Tissue oxygenation in human obesity: role in adipose Tissue dysfunction and metabolic health

Max Vogel

Research output: ThesisDoctoral ThesisInternal

Abstract

The number of people who are overweight or obese is on the rise. Obesity is the most important risk factor for the development of type 2 diabetes (T2D) and cardiovascular disease, which reduces the effects of adipose tissue and skeletal muscles. This study describes the role of oxygen in adipose tissue and skeletal muscles in cardiometabolic disorders in people who are overweight or obese. We examined whether the amount of oxygen in abdominal fat (related to increased cardiometabolic risk) was different from that in thigh fat (related to reduced cardiometabolic risk). The results show that there is more oxygen in abdominal fat than in thigh fat and that oxygen in abdominal fat is indeed related to insulin resistance. Finally, we examined whether reducing the amount of oxygen in abdominal fat and the skeletal muscles had a positive effect on cardiometabolic risk profile in obese men. The preliminary results show that a mild reduction in oxygen in the ambient air (15% oxygen; 7 days; 3 x 2 hours per day) reduces oxygen saturation and oxygen content in abdominal fat and skeletal muscles and increases carbohydrate burning before and after a meal with no significant effects on blood pressure or insulin sensitivity. This dissertation lays the foundation for additional research on the role of oxygen saturation in organs and cardiometabolic risk. Modulation of oxygen as an alternative reduction strategy can be explored further.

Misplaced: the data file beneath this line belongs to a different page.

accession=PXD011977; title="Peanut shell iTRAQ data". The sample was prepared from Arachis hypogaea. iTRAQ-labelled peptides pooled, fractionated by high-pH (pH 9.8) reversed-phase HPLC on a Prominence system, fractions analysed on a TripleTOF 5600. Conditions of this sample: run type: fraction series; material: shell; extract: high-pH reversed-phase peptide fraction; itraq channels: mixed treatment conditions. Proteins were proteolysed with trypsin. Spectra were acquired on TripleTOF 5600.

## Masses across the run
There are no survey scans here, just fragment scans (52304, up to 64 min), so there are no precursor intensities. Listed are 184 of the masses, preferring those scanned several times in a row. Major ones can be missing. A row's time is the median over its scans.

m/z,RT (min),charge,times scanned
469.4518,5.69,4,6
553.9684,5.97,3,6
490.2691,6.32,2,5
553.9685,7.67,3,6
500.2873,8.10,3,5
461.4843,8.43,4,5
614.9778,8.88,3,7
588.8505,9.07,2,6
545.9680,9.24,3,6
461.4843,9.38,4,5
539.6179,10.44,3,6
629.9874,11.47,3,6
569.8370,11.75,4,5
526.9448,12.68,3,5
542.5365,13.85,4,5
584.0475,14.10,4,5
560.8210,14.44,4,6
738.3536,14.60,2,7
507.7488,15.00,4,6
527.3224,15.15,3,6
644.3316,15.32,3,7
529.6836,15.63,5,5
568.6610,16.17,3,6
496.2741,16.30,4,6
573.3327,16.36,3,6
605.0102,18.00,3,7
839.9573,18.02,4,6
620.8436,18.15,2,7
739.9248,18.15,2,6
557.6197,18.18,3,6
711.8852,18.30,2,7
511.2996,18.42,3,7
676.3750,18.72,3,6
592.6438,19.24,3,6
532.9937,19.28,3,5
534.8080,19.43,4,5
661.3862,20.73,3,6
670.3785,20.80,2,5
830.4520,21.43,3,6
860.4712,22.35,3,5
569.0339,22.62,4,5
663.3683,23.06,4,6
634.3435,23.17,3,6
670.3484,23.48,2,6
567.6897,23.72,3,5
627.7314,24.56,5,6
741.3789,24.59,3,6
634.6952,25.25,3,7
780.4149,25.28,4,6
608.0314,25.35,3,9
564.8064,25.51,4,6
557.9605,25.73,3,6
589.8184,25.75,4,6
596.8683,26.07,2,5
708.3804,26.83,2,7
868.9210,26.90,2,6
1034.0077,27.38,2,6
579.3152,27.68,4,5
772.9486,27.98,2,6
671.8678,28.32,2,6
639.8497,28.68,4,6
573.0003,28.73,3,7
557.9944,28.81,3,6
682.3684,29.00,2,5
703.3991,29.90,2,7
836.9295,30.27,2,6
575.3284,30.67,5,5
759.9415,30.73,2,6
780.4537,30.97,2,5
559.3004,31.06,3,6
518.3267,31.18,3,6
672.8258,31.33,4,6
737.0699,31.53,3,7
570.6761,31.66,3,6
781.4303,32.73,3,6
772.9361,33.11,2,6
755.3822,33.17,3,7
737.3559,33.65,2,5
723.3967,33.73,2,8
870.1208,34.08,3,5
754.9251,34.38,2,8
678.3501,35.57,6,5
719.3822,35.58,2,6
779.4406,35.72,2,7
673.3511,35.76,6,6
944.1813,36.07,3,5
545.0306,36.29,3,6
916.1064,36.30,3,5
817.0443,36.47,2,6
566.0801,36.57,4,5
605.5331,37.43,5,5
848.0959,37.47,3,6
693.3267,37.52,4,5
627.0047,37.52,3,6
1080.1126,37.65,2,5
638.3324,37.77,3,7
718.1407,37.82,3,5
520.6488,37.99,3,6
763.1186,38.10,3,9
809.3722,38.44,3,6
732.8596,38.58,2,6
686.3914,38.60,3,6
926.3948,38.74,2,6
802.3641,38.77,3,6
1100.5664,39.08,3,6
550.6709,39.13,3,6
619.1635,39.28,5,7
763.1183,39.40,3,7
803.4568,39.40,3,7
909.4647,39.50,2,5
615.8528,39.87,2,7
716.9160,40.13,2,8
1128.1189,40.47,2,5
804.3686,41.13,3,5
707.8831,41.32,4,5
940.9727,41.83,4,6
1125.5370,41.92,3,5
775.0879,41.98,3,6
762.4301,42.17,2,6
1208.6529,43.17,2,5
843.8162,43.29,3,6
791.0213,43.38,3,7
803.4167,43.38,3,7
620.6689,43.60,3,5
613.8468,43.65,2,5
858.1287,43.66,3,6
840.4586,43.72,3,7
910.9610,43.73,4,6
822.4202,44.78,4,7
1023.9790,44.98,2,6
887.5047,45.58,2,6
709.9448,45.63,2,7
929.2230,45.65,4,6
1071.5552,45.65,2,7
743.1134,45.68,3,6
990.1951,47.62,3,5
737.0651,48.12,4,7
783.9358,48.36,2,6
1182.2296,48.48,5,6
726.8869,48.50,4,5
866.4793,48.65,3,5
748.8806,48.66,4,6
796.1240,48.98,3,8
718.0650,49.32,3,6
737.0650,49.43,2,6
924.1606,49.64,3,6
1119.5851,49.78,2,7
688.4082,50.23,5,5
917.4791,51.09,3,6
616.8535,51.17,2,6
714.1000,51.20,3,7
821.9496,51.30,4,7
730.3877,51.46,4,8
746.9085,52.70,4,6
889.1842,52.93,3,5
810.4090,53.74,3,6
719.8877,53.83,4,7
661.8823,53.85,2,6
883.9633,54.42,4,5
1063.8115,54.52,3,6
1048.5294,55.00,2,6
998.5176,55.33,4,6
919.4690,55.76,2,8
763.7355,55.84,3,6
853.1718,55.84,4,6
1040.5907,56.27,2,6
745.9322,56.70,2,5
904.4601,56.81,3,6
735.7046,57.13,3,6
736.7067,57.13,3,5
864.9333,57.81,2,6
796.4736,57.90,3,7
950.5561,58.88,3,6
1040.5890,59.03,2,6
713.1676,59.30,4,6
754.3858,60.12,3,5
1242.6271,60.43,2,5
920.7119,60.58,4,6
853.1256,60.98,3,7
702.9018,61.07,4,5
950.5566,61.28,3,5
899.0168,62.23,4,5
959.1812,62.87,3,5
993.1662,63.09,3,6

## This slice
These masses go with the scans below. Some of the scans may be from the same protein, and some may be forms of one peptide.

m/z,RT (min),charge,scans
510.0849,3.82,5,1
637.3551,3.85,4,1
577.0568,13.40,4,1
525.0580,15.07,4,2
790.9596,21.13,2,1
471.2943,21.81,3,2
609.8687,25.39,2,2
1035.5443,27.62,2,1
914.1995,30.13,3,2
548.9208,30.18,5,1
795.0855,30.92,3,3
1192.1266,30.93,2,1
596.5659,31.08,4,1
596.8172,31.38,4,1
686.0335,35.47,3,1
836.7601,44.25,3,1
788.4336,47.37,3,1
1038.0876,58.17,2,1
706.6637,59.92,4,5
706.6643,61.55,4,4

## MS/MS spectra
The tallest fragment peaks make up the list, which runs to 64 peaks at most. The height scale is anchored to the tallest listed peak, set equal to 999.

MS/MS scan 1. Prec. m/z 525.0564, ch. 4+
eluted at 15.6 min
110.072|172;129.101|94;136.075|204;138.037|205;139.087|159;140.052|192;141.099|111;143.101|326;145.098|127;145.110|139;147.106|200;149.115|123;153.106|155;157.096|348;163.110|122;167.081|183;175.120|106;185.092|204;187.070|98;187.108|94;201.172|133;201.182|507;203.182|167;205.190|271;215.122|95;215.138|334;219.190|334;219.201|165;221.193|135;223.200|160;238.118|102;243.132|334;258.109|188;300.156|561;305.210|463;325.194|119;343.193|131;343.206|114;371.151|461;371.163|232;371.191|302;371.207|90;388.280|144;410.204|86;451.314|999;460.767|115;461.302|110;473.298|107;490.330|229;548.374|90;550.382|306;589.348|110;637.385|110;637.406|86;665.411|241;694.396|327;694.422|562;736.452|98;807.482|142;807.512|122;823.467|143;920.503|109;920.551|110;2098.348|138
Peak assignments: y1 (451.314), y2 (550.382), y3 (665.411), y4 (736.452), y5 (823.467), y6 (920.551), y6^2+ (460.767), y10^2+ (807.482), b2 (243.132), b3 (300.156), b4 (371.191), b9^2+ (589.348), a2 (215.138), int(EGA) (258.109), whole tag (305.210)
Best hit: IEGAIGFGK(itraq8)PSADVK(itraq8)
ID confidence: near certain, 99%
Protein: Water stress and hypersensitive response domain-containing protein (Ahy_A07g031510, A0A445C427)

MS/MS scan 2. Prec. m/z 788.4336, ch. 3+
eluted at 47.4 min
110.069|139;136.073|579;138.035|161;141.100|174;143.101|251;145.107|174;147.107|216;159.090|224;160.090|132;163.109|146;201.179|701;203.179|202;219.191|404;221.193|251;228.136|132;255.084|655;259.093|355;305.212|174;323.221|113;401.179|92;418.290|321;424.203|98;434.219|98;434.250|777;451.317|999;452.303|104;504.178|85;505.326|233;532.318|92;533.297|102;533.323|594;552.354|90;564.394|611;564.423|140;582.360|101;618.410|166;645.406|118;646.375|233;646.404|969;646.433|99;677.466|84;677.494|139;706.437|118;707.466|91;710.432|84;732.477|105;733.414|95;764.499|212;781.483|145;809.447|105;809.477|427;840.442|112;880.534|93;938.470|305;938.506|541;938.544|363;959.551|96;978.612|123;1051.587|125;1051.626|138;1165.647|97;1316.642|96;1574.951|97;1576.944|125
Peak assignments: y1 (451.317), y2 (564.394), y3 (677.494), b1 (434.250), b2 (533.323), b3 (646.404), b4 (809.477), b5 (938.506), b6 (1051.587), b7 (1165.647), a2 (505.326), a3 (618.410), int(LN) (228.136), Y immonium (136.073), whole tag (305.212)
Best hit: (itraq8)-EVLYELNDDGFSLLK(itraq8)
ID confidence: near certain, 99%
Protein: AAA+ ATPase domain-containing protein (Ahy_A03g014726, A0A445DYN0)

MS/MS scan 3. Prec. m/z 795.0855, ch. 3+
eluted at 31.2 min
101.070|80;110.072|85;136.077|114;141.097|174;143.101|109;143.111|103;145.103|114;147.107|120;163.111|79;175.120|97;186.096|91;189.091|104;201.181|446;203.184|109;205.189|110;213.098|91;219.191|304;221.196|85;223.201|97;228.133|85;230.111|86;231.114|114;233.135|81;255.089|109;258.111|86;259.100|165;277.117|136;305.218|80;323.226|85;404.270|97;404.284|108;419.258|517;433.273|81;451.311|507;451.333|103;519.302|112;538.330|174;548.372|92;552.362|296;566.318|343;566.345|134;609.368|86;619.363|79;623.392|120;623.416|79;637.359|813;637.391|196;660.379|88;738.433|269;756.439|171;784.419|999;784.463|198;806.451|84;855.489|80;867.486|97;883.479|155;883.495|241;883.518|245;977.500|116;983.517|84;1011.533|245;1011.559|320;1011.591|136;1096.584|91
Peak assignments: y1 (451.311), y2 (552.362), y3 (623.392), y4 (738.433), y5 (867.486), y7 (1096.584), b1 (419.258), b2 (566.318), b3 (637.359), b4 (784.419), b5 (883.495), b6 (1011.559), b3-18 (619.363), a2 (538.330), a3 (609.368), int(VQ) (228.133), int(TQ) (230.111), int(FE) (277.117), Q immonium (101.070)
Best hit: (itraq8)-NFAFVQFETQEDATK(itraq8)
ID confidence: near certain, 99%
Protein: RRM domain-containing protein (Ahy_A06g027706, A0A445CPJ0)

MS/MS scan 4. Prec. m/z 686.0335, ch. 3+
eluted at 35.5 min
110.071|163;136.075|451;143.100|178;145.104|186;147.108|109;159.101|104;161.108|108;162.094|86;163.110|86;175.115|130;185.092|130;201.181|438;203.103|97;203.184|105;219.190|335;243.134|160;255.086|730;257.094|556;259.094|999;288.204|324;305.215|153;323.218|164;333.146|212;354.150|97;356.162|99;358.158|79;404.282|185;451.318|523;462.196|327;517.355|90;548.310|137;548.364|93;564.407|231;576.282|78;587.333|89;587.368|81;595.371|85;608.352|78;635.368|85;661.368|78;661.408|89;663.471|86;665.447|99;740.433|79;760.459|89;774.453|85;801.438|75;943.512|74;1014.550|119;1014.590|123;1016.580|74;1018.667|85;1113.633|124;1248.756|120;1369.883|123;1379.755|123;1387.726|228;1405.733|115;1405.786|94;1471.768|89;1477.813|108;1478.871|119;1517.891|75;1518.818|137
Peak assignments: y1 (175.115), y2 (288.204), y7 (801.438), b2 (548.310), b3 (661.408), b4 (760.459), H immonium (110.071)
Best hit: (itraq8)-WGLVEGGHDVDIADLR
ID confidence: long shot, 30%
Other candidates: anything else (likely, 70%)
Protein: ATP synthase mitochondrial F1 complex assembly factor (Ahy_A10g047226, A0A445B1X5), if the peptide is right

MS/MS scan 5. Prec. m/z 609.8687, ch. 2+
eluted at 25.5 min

Original languageEnglish
Awarding Institution
  • Maastricht University
Supervisors/Advisors
  • Blaak, Ellen, Supervisor
  • Goossens, Gijs, Advisor
Award date19 Oct 2018
Publication statusPublished - 2018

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